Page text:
The Bakersfield Californian from Bakersfield, California on October 19, 1944 · Page 10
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The Bakersfield Californian from Bakersfield, California · Page 10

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Bakersfield, California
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Thursday, October 19, 1944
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Page 10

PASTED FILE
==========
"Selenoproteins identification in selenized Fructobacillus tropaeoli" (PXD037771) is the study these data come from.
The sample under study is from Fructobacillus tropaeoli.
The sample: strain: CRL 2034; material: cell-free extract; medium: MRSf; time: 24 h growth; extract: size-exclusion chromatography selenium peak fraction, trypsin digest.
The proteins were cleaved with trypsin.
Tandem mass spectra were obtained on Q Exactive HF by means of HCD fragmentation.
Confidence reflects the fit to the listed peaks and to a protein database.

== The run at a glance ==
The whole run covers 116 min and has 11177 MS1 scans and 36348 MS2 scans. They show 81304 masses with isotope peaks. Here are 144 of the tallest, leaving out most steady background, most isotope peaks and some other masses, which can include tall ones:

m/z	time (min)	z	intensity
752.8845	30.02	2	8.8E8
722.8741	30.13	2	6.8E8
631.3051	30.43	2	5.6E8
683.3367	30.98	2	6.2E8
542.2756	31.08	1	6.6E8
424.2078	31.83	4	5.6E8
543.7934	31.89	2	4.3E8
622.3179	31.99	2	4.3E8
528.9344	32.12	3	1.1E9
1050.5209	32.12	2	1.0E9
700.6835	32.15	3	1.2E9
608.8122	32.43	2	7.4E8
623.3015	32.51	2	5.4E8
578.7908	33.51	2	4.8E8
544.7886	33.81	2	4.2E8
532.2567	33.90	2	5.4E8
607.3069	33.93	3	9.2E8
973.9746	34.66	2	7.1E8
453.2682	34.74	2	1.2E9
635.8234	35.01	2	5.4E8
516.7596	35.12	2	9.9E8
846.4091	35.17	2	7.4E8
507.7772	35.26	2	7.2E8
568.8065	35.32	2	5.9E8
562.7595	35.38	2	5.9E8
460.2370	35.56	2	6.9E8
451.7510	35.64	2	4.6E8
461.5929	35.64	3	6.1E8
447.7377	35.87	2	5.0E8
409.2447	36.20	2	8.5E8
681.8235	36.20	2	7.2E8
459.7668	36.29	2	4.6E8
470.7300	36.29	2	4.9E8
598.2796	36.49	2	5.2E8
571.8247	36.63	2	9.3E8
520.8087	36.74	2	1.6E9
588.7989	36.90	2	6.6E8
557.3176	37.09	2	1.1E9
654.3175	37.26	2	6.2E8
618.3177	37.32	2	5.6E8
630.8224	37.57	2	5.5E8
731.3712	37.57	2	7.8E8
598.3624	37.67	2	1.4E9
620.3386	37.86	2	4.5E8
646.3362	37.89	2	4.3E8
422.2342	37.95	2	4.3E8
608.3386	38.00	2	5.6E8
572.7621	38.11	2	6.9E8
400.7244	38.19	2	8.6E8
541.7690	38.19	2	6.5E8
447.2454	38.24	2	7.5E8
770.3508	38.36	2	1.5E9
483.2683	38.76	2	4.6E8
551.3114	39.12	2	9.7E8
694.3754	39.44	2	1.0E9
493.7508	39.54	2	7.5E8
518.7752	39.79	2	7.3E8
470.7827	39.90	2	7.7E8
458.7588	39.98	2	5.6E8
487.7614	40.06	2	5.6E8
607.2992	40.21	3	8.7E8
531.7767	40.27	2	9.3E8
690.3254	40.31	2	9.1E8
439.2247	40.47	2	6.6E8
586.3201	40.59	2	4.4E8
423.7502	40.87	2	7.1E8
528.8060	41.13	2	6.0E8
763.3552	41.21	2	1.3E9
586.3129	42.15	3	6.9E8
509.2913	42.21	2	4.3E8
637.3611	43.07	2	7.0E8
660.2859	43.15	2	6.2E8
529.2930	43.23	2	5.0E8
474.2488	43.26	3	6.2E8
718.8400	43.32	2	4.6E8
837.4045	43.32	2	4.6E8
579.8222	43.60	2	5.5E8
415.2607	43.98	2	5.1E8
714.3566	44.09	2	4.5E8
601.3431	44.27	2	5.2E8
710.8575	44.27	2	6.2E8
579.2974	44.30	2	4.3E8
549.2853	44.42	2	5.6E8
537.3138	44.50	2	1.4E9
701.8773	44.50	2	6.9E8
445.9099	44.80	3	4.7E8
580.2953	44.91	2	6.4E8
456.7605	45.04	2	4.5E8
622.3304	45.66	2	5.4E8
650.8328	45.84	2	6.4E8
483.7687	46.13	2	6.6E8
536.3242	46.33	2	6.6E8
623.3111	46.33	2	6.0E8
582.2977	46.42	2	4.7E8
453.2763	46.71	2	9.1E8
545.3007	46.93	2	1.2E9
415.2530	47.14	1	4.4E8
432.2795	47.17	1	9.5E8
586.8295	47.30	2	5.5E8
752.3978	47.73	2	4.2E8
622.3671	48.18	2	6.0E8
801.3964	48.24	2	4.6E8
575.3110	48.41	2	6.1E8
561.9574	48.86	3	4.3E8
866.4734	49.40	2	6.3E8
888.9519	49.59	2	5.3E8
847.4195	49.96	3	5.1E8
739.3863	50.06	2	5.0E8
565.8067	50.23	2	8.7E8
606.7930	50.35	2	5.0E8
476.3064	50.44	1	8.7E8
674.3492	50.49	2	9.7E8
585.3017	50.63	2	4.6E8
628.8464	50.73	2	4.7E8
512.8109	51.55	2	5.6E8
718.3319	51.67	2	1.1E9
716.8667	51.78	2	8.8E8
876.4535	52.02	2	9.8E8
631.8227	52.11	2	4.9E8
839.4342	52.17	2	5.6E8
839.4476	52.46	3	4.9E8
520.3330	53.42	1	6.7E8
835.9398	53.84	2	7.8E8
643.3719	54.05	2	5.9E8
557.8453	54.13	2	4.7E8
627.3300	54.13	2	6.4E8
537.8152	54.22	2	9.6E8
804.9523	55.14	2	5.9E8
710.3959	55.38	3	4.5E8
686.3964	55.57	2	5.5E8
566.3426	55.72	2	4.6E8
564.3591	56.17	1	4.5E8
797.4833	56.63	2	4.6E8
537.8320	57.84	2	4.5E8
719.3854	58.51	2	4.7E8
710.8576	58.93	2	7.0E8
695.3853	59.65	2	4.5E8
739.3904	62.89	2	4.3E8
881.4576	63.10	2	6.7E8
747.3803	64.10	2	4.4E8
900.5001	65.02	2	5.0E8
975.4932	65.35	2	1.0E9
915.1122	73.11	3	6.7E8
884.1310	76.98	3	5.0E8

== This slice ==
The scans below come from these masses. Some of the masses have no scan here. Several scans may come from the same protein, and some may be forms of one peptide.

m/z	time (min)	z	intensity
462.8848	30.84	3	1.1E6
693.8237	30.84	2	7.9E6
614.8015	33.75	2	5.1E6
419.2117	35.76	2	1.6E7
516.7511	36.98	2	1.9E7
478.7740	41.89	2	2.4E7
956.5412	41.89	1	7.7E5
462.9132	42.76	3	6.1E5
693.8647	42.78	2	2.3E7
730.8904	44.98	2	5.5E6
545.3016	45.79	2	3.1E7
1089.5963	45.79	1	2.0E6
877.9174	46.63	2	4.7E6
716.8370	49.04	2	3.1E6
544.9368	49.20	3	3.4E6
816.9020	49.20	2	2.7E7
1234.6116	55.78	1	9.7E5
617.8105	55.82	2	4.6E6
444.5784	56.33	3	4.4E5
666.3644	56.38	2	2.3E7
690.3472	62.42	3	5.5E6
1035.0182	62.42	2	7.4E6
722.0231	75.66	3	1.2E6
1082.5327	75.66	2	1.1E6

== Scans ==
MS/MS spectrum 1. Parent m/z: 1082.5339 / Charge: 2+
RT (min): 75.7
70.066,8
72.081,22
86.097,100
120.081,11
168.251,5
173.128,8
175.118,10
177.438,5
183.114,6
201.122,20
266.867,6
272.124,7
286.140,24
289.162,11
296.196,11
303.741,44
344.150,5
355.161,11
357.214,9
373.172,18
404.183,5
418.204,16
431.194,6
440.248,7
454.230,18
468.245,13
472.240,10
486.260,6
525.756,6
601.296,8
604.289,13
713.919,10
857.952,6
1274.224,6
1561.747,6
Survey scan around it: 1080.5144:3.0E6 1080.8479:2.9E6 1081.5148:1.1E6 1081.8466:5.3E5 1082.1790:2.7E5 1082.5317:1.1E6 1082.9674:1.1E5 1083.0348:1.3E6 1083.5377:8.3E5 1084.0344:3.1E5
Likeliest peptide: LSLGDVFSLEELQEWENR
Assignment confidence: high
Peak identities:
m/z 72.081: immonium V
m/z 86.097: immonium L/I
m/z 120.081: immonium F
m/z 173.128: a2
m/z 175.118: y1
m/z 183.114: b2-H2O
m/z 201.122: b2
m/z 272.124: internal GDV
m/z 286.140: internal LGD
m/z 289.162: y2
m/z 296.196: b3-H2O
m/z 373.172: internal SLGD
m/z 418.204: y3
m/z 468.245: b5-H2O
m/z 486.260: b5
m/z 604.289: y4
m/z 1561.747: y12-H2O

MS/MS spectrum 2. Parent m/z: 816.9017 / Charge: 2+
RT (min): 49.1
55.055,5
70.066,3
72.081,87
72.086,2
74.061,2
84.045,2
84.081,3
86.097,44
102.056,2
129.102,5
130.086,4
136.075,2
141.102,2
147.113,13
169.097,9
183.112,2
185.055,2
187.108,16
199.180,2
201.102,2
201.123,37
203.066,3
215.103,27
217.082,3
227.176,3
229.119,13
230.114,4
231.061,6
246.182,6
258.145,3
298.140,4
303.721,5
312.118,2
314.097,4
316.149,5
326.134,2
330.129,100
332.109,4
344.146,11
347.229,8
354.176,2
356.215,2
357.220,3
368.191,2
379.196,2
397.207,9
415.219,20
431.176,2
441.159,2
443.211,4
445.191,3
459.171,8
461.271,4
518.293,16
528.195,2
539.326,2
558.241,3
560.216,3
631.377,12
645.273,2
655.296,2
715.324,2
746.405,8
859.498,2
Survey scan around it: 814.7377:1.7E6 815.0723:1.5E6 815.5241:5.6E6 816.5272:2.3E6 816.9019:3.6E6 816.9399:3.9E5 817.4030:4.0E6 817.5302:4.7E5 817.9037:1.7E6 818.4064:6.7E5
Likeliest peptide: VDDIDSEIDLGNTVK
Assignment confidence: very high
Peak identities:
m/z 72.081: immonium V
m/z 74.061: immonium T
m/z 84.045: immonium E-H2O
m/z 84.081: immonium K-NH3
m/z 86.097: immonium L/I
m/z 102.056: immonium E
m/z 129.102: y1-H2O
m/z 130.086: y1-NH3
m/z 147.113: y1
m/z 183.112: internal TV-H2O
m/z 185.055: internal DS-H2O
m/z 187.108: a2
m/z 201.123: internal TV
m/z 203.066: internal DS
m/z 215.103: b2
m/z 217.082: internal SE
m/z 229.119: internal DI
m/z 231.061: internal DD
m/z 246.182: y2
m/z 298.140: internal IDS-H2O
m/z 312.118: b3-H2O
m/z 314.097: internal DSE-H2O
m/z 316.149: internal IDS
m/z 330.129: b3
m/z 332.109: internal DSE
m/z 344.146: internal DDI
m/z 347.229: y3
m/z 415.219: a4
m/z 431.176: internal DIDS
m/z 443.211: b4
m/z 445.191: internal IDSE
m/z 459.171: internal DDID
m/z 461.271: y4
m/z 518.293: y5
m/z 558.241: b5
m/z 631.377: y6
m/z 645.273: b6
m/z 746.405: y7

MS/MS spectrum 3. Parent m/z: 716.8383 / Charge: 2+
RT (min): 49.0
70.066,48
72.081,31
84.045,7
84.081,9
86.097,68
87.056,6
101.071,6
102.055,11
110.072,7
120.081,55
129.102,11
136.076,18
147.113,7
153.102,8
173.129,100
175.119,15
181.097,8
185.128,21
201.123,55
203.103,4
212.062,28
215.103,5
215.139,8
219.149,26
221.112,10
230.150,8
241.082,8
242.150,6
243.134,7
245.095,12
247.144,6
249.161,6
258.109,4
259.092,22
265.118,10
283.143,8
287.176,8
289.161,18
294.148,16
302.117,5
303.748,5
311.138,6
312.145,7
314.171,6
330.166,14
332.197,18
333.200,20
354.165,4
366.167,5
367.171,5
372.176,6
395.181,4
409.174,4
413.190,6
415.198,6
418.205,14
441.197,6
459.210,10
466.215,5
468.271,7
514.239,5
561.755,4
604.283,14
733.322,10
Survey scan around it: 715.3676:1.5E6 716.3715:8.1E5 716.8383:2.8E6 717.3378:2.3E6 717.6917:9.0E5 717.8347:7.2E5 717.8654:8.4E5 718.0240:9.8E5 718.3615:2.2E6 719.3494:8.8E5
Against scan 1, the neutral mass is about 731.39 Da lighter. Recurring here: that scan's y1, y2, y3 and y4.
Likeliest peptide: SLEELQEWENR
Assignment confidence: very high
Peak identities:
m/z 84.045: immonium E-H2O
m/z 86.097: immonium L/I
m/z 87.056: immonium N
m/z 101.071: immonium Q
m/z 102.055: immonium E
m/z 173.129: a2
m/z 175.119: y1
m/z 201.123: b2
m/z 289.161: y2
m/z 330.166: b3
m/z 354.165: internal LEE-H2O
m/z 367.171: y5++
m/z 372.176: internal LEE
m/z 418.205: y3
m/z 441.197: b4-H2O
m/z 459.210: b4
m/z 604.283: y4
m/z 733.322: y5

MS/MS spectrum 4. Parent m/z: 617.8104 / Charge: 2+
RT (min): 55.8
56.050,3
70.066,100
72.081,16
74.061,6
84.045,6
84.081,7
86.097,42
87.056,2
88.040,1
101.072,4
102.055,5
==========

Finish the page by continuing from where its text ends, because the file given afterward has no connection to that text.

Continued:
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]Q Thursday, October 19, 1944 gahergfielb Californtan Latin-American Review Set for Monday s Club Session liant 15y UK moririin I'!c\ ie«-. a bril- program featuring ."Manuel Spanish (lancer and singer: T,nla Iberia, Spanish danger; Juan SorrHno. marimbist, and Tavo, Adalina and Ksparanza. a .Mexican comedy trio, will onlivi n .Monday's mod- ing of Bakrrsiiold Woman's <'lub at - p. in. at tho clubhouse. dn«- of tho most brilliant of tho season's on- lortainments. thoso crimes of Spain in s-ong and dance will bo prosontod in brightly colored costume. Mrs. Olon ration, procram rhair- man for Woman's Club, ai ranged tbo season's varied offerings. This is tho only ono mat-Nod by fiery and I loot stops, castanets, cymbals and <]. <•/.'/.ling Spanish costumes. Mrs. Chester I. Mead will presklo as chairman of tho day. -Manuol Perez. oonooi ( artist, was born in Granada nnd tho dancing of the Andalusian and tho gypsies is interwoven into his nature. He ha< mastered a cycle of universal dances, marked by dignity, gaiety. and tho romance and sorrow of the 1*11 in. He posse.-?). ..• the well mi.dii- I'H DYK lated voice of the folk singer as well. .lii.-in Serrano, marimhist is ono of South America s fine maiiiuba players. He has writlon main 1 i"i"k* oil tho music o| South America and ha- one ,,r tin. finest marimbas in this country. Ta \ < . . \dalina ami Kspereh/.a are a daiife nio from Mexico. They have been appoaring throughout California this season, winning approval lor their work and for their boaii- I iful cost nines. Mrs. Harry C. (iardner will preside over the L 1 p. m. business mooting. Mrs. Clinlon A. fowler and Mrs Charles I.inlosly head the hospitality committee, working with Mis. Ivan Huberts and Mrs. Walter lio\d. chairmen and \ ico-ohairmen !o|- i|)o season. I>ecoralions are bo- ing handled bv Mis. A. M. Tiock and Mrs. 1,. .1. r.eii/ino, (ictoher chair- inen \\di-klng with Mrs. Stanley Singletnn and Mis. ,1. I'. McK'oan's the seasons chairman ami vjeo-chair- man. Airs. A. K. lloagland will ar: range flowers in special baskets. Scout Commissioners Set Training Course The regular monthly commission- \ ers' cabinet meeting was held this week at the Scout headquarters under the direction of District Commissioner Leslie JJcllart. Plans for the paper pickup to be held in Bak- ersfleld Saturday, October L'1. a scoutmaster training course and a district eainporee to be held the la I - ler part of November well' dis- ; The commissioners training eotirse j was stalled under the direetion of ! Neighborhood Commissioner IMehard: I'owell. This course will be continued at the regular cabinet meet-; ings. (it hers present were Neighborhood Commissioners |-; ( | Goss. !•;. I,. Campbell, .lames Rogers and| Field Kxeeutive Clayton Herbert. Kern Fourth in State Clothing Contest Kern countv won fourth place in th" salvage clothing contest of the California Grangers. it was announced yesterday at the Grangers' I'.i-H convention in Sacramento. Other winning counties were first place, llumboldi; second place. San Bernardino; third place. Santa Clara. Kern Debt Lowest in State 40 CENTS PER CAPITA DEBT REPORTED IN COUNTY BY AUDITOR Korn county's debt is jH-l.noo, or ono of (he lowest in the state, according to County Auditor S. A. Woody. It represents a per capita dobt of only 40 cents in fofn- parison with a state.wide county per capita dobt of $lfi.1S, according to announcement by State Controller Marry R. Hlley. Furthermore. Mr. Woody reveals, tho county dobt has been reduced $21.."00 from last year's figure of JSIi.OOO. Tho present indebtedness- Is the remainder of a total of JIM."."Oil borrowed from the state In "IPM and Ifln-l for the county relief fund. Mr. AVoody said. Korn county's dob! of SlM.TiliO compares with San l-'ranclscri c fur Los Angeles j-j'.:i.".L',iiiiii: San n Sli:i,iil7.:,70 for unity: ST.r.'O.flTS county: Krosno. ernardino. S.i.'li,- San hiego. $_',S7-.i!1'i. 1506 EIGHTEENTH STREET—SILL Bl'ILDING ' "*•».. „.« ----• . « *»»«.«•« •>•• ."•*••«*•• *••• »•> •!« ' Round-up the Gang... we're going places" Those "spur-of-the-moment" invitations will need just the kind of wardrobe you'll find in the Campus Shop at Tibbetts. Quick change outfits that sparkle with exciting Fall colors. These are authentic styles captured from college campuses all over the country. So try them on and be ready for the gang when they're going places. Mix 'em for color... Match 9 em for dates Here's that Weskit sensation for a quick change and a varied wardrobe that fills every school day need. Skirt and Blouse . . . skirt and sweater . . . slack and coat with weskits either way. Try on your favorite color at Tibbetts CHESTERFIELDS Sharp black collars . . . winged and peaked lapels. Six gorgeous colors woven In soft warm wools for all season wear. If IT'S FROM TIBBETTS ... IT HAS STYLE APPEAL ART SKCTION AIDS KIDDIES —One of BaUorsfiold Woman's Club's most active groups is its art section, of which Mrs. J. R. Klk-rd is tho chairman and Mrs. Garden Alhmis is the vieo-fhninnan. Mrs. Alluins is in^li'iii'tiiiK llii.s season in leather \vorU, glass etching aivl olhor crafts. Pictured here is the section at work )iiitlii)K finishing touches on dolls for refugee children, to lie distributed by the British War Relief Association before Christmas. SHARING Ky MAK S.U XDKRS If you haven't given to tho. war chest and think yon haven't got enough money to make a donation or pledge, take time to R lance into tho "Vol'aiigenxon Gazette." htat is produced by hand and typewriter three times weekly by a little staff of men. Tho men arc prisoners of war in a German prison camp. And this publication is published and sent to relatives through co-operation with the American Red Cross and the Prisoners' Aid Service that is supported by your war chest donation. The copy I saw today belongs to Mrs. Louis Bianchi. Her son, Lieutenant Louis Bianchi, Jr., has been in a prison camp for 14 months. Only a mother can tell the comfort it is to got a glimpse, of the life her son is leading, even if the. picture is harsh. She knows that when word conies out of a prison camp, she can be given consideration such as was tendered her in a letter she received yesterday from Sergeant Carlos Gutierrez who was expatriated from the Stalag Luft 111 whore Lieutenant Bianchi was taken after he was removed from the "missing in action" list. Sergeant Ciiitierres! reports through a form letter prepared by Prisoners' Aid. Maybe 'JOO mothers received let- tors signed personally by the sergeant. Ill and unable to write, his words were taken down and 200 mothers got letters reassuring them their sons "were all right." Only those who wait and long- to hear can how what that service means. Your dollars to the war. chest helps do this kindly thing: for sons who want to communicate with dear ones, and for the mothers and wives who wait to hear. . Now take a peek into what prisoners, about 45(10 American boys, Public Warning! BEWARE OF PIN-WORMS Wartime living condition! may be the cause of spreading Pin-Worm infection. Scientific reports in many communities have shown at lea§t line-third of the examined children and grown-upa to be victims of Pin-Worms—often without knowing what was wrong 1 Watch out for the warning signs that may mean Pin-Worms in your child or yourself: the tormenting, embarrassing rectal itch, the uneasy stomach, bed-wetting, nervous fidgeting, finicky appetite. N»w Diicovwy Haifa! By Doctor* After centuries of distress caused by Pin- Worms, a new and highly effective way to deal with this stubborn pest has recently been discovered. This scientific discovery, hailed by medical authorities, is a remarkable drug (gentian violet). It is the vital element in P-W, the new Pin-Worm treatment developed by the laboratories of Dr. D. Jayne A Son, America's leading specialists in worm medicines. P-W tablets are small and easy to take, and they act in a special way to destroy the creatures. So don't take chances with Pin-Worms. At the first warning sign, ask your druggist for f-W, and follow the directions. P-W means Pin-Worm relief 1 Now Many Wear FALSE TEETH With More Comfort FASTEETH, a pleasant ..alkaline (non-acid) powder, holds false teeth more firmly. To eat and talk in more comfort, just sprinkle a little FAS- TKKTH on your plates. No gummy, eoopy, pasty taste or feeling. Checks "plain odor" (denture breath). Get FASTKETH at any drug store.—Adv. in this one ramp, ondiirp Vx'liiml b;irbeil wire under fJrruum fuiurds, with endless rmpty dnys of waiting, in an at mosphei e tliat must be at times almost unendurable. Here's one cxi'orpl: "\Ve whistle while you make this Christmas fruit cake. One half-box of. raisins, an equal amount of pitted prunes, and si paekage of dales should should soak over night. Then stew the fruit and add a can of rolled oats, a box of ground ginger biscuits if available, several spoonfuls of margarine and a. half a can of condensed milk. Add bread crumbs and prune kernels until it forms a thick batter. "Bake in a slow oven. It serves 8." "Not bad," does one say? But the raisins, primes, and dates and condensed milk had to be hoarded from Red Cross supplies that come in regularly. To these some prisoners attributed their lives. And here's a joke, a bit grim to civilians, but still a joke. "Sometimes the 'flak' would bo so thick that one might be tempted to get out of bed and walk around on it." The chaplain's church news is that he "will begin teaching Bible classes." Another excerpt. "It just doesn't niPnt: "Bundles of booty such as Tuesday, March 7 at 7 a. in., five men departed for the hospital at LiiiinsduiT. They arrived at !i in the afternoon only to be denied entrance as patients, due to an already overcrowded condition." One story tells of a search of the Gazette office and the German search resulted in this comnient: "Bundles of booty such as iron bars, unopened food, oleo lamps and other miscellaneous articles were carried away by the Germans." Headline stories are the arrival of Ked Cross articles and some prisoner's aid materials, including new phonograph records. Your chest dollars help make these headlines in a prison camp newspaper. And here's a bit from a letter from home, printed in the Prisoner's Gazette, printed no doubt with wry zest: "I hope you are getting enough money where you are; if not, wire me and I'll send you a check." The only way your money can get to the boys who need it is through the war chest. Why not give now and give plenty? The Bakersfield Community Chest is short. Bakersfield can't top its war record with a deficit on the 1944 War Chest Campaign. Gault Will Head Fire Civil Service Group John C. Gault was elected chairman of the Civil Service Commission for the Bakersfield fire department at a meeting of the commission last night at the office of Fire Chief 10. K. AVoods. Air. Gault, who has been on the three-man commission since 1^41', replaces W. C. Willis, who recently vacated the chairmanship when he was apointed city councilman. CRASH KILLS 24 BIRKENHEAD, England, Oct. 19. (JP> —A B--4 Liberator exploded mysteriously at 6000 feet altitude near Birkenhead today, crashed in three parts and killed 24 American airmen. Parts of the bomber narrowly missed persons who rushed from their homes at the sound of the explosion. 5 T A • A. » 4A. Annual carnival of the Benvdsloy Parent-Toachors Association is slated for r> to 0 p. in. today at Boardsley School. It will feature game playing, pony rides, marionette shows, and a. dance team, and Simpson :-nd Grafton, according to Lawrence .lacobson district superintendent. The evening's events will begin with dinner in the lunchroom at !i, followed by the games and marionette shows. Two special shows will bo hold at 7:l,"i to S p. m., with Pat I llogan. Hollywood entertainer, and! a dance team entertaining. Admittance to the carnival will lie children, 5 cents and adults 10 cents. All proceeds will be used for P. T. A. welfare work. A presentation of hobby and the history of ancient nations displays will be featured by the seventh grade class of Mrs. Daisy Cardoza at the next meeting" of the Fairfax P. T. A., at ":in p. m., Friday in the Fairfax school auditorium, it was announced today. Marking tho agenda for the session is the discussion of the school carnival, which is scheduled for October :)1, the membership drive and propositions on the November election ballot. Presiding over the meeting will he Mrs. H. 11. Wright, and room vnoth- ors of the first grade class will act as hostesses. Hio Bravo P. T. A. will meet Friday at 7:!!o p. m. in the school auditorium, at which time motion pictures will be the highlight of the evening. The proceeds for this meeting will be added to the fund of children's Christmas treat,. Hol'roshments will be sold in the cafeteria following the mooting. Son Arrives at Home of Myersons in L A. Announcement has been made of the arrival of a son, Barton Michael Myerson, to Mr. and Mrs. Murray Myer-son, October 12 at Cedara of Lebanon Hospital, Los Angeles. Mrs. Myerson is the former Miss Lois Oerson, proprietor of Lois' House of Beauty. Mrs. Myerson is the daughter oC H. L. Lcckliter, 2807 San Kmidio street. BALLOT ISSUES ARE DISCUSSED LADIES OF LIONS HEAR TEAM GIVE PROS, CONS A "teaser" nn the ballot measures was presented for Ladies of tho Lions Tuesday night by Miss Betty Gould and Miss Juanita Booth, representing Kern County League of Women Voters. The team members were, from Business and Professional Women's Club speech class, which lias adopted as Its faH community project, the providing of speakers on ballot measures, pro and con. for service club, lodges and social r groups. The project, arranged by Mrs. S. L. Albaugh, elections chairman for league, is being carried out by Miss Gould, Miss Booth, Mrs. Otis llymer. Mrs. Neva Lawson, Miss* Vcra Gibson, Mrs. Gladys Hamreus and others. Tuesday night's meeting, held at the home of Mrs. Ledrue Federh«ut on San Kmiclio street, was presided over by Mrs. John McCoy, with Mrs. Kederhart, Mrs. Lee Coughren and -Mrs. Don Win lack as hostess. Plans were made for a Halloween party *)o tobcr -S, at I. O. O. F. hall for Lions and their ladies, with Mrs. Feeler- hart as chairman. The .November meeting will be held at the home of Mrs. William Lord, with Mrs. Lord assisted by Mrs. Roy Altum and Mrs. Albert Baumbarten. A donation was irfhde to Community Chest. Housing Project Set for Elk HillsArea A contract for construction of housing facilities for navy personnel at Klk Hills Naval Petroleum Keserve, No. 1, near Tiininan, was approved by the Los, Angeles Area Production I'rgency Committee of the War Production Board recently, according to Chairman Louis M. Ureves. Cost of the project, to be rushed through for immediate occupancy, will approximate $200,000. x ' A^y:^'^ 'Y / '\ , '^A* , '- " -" S \ y > , j X s 1 **" > '" x <,>. Y *-'*' "When I say coffee I mean FOLGERS" "Rule Slater..." SAYS PEET "Rufe Slater's been doing a lot of unnecessary work. Ha wound his clock every day for 20 years, then discovered it was an eight-day clock." PEET SAYS: "And you're doing a lot of unnecessary work, too, if you don't have the help of Feet's Granulated Soap. Its quick, thick suds maka grease and grime disappear like magic . . . leave your clothes a white that's white. No wonder thr«« times at many women new ute Peet's." PEET SAYS: "Some folks say, 'I'm from Missouri: you've got to show me'.., then shut their eyes tight and turn the other way." PCET SAYS: "Don't shut your eyes to Feet's—the different granulated soap. Give those wonder-working suds a chance! They'll make your clothes ej<ra-clean, and glassware and china just gleam. What's more, Feet's leaves your hands soft and smooth. Better try it for yourself!" SOAP III* granulated Map coop of the month WE NOW HAVE TWO „ "FAMOUS BRANDS" OF CHILDREN'S SHOES 'Weather-birds' 'Orthopedics' BOTH REGISTERED I SUPERB RTS , ^ i«fcnoMi» Children's dtrling non-r««ion«4 uKK* ""•"•""•""'••• 3.29 1520 Nineteenth Street Bakersfield